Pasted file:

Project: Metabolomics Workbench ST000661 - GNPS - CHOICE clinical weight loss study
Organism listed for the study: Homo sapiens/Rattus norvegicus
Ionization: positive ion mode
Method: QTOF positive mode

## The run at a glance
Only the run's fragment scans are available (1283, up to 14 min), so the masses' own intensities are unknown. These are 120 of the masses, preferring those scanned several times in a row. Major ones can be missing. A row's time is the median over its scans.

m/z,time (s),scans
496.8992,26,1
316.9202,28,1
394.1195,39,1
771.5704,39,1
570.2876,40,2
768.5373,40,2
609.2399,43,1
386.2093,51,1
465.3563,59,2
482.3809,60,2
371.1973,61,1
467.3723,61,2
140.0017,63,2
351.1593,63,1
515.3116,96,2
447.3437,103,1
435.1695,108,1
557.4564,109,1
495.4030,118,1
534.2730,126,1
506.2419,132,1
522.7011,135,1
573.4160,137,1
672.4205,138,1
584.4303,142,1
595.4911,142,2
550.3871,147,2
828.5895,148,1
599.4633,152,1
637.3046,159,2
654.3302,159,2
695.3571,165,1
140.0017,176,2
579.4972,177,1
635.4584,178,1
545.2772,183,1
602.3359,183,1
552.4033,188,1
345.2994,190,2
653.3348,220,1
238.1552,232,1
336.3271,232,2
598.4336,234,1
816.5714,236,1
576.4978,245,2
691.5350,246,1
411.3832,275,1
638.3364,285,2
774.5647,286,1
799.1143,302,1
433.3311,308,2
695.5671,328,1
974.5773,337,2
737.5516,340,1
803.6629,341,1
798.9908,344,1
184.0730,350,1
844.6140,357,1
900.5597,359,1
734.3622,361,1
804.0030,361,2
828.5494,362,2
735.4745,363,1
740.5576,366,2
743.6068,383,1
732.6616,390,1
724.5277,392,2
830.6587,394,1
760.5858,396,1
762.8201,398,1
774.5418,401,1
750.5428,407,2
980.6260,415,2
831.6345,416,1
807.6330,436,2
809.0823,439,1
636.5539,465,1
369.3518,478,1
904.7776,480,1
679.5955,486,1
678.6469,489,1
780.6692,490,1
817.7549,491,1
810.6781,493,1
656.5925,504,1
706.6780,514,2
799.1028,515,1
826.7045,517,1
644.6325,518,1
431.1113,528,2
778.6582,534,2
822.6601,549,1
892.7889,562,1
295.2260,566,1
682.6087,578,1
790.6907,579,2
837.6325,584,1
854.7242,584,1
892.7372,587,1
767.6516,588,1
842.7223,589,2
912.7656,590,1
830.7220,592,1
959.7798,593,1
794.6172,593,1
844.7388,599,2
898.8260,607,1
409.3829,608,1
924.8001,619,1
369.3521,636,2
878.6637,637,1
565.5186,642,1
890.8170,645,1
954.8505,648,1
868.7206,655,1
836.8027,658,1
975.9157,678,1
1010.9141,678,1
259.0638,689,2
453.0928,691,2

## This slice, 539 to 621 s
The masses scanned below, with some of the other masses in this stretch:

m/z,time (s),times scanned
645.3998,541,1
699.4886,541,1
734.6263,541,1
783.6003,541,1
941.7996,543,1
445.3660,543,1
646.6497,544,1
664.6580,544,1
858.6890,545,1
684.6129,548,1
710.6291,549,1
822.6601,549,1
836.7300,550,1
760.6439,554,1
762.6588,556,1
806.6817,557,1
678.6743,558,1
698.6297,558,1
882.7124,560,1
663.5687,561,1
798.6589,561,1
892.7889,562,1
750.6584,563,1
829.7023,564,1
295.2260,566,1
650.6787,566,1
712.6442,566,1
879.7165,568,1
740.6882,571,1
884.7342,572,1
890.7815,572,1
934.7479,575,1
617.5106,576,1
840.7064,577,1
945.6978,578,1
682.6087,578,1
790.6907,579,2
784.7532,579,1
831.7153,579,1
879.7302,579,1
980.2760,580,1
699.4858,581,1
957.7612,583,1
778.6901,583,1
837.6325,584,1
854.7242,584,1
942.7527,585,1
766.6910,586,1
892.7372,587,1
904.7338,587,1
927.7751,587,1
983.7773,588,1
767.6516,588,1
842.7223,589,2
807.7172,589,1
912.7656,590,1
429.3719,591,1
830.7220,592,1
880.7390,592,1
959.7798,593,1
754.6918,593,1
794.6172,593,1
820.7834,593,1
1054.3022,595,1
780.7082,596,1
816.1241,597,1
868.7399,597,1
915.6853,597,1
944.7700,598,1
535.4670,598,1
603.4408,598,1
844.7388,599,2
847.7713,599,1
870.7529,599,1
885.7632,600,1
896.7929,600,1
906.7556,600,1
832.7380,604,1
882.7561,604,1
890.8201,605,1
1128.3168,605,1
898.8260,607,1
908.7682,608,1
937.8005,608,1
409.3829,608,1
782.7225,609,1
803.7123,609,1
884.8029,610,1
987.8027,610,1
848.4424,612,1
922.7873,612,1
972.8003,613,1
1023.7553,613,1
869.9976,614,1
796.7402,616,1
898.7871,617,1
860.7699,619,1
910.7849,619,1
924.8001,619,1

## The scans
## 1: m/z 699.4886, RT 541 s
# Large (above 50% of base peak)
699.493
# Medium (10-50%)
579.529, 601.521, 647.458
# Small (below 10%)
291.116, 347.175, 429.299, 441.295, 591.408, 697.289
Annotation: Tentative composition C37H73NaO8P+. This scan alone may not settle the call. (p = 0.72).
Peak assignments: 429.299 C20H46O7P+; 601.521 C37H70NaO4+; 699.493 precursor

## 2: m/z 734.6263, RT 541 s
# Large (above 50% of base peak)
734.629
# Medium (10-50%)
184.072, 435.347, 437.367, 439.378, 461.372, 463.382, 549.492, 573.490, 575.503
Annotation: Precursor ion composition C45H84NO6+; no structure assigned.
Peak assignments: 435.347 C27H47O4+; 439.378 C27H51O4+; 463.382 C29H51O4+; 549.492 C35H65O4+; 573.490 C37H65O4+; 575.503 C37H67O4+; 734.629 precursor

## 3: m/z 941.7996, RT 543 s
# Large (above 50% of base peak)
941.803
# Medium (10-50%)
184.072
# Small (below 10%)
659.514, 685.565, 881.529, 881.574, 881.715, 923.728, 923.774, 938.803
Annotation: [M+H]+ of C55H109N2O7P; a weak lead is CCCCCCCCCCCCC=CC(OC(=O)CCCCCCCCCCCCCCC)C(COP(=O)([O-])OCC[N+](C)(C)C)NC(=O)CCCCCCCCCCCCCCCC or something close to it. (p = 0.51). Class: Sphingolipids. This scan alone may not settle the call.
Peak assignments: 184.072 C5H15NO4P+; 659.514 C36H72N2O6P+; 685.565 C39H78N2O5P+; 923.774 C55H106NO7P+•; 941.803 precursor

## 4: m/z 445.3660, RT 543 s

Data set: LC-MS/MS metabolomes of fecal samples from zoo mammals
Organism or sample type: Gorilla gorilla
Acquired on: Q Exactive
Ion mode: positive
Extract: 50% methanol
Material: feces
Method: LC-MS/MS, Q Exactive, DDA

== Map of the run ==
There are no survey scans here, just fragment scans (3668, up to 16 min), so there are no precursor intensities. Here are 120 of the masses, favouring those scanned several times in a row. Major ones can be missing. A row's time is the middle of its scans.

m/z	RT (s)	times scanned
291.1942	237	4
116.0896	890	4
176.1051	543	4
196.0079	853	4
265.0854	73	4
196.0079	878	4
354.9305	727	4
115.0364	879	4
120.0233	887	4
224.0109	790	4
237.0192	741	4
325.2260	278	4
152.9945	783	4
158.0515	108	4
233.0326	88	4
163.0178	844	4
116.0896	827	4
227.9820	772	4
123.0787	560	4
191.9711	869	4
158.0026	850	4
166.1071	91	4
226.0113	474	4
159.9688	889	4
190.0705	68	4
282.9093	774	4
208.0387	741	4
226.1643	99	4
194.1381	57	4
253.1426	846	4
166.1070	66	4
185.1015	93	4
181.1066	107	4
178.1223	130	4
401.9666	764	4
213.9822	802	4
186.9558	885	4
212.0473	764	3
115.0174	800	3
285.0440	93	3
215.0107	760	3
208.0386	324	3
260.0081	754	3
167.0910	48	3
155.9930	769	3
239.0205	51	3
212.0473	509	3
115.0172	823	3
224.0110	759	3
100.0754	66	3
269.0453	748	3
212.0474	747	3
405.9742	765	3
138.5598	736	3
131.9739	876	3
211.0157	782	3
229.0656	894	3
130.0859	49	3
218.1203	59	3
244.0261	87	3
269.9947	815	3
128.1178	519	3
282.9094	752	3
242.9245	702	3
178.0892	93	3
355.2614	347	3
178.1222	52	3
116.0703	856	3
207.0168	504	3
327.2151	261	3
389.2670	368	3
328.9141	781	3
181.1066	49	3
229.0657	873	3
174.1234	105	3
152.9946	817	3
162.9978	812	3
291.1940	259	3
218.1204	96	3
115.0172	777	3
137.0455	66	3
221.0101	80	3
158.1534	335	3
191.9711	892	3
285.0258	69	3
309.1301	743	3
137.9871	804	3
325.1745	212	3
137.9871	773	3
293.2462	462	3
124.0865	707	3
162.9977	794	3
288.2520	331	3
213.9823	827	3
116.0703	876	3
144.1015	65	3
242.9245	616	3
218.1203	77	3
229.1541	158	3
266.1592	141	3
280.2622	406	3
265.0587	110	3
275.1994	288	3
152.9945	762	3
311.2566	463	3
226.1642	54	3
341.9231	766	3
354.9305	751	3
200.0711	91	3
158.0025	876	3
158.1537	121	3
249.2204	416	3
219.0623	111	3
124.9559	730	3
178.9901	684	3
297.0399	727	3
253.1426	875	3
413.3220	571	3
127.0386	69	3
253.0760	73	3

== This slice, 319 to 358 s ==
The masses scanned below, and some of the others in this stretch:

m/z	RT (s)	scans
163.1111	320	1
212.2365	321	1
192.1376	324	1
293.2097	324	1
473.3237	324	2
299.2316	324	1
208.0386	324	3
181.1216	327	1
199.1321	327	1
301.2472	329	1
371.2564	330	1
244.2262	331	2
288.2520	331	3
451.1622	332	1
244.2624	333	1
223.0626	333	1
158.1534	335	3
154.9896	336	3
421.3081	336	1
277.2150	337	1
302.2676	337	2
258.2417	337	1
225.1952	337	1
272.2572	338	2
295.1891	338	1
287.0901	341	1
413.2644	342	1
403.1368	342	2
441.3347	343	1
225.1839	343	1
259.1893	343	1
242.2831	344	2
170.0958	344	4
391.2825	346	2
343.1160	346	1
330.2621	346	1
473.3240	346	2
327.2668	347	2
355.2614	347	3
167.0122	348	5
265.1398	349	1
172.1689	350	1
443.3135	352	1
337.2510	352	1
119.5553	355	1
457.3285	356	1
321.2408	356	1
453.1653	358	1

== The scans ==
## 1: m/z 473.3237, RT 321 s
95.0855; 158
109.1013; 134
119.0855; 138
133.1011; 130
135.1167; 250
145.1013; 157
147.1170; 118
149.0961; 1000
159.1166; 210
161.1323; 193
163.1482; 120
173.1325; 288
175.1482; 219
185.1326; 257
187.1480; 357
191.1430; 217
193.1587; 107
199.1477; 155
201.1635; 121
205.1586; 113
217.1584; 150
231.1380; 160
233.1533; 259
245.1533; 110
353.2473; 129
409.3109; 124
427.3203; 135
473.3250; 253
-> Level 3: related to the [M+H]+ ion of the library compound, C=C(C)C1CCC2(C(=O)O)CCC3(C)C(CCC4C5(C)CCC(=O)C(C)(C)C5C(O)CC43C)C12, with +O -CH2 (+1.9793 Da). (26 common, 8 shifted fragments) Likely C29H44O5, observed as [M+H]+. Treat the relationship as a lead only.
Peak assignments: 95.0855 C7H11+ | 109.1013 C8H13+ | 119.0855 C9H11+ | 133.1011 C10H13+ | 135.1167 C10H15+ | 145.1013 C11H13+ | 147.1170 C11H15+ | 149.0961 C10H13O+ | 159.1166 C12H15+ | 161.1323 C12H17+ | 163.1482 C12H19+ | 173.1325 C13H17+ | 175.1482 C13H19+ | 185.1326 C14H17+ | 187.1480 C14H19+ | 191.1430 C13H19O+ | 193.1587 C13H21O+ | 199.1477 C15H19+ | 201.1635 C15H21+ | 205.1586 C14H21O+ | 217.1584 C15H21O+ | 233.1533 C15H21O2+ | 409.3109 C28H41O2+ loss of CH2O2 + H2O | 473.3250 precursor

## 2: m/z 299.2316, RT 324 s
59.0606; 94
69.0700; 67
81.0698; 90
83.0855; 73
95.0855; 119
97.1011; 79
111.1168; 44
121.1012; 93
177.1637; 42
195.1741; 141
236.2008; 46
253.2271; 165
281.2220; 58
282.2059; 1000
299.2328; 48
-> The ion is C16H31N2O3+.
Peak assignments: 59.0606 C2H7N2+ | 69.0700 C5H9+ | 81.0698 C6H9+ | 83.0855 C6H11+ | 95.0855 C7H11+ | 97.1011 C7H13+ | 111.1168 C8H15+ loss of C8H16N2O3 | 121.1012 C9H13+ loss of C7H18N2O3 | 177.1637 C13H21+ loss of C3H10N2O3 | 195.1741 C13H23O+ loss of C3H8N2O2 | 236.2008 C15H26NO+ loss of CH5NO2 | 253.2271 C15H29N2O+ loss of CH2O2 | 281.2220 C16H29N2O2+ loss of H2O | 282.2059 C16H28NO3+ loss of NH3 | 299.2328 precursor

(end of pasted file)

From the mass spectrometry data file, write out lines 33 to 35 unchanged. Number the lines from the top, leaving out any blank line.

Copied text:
595.4911,142,2
550.3871,147,2
828.5895,148,1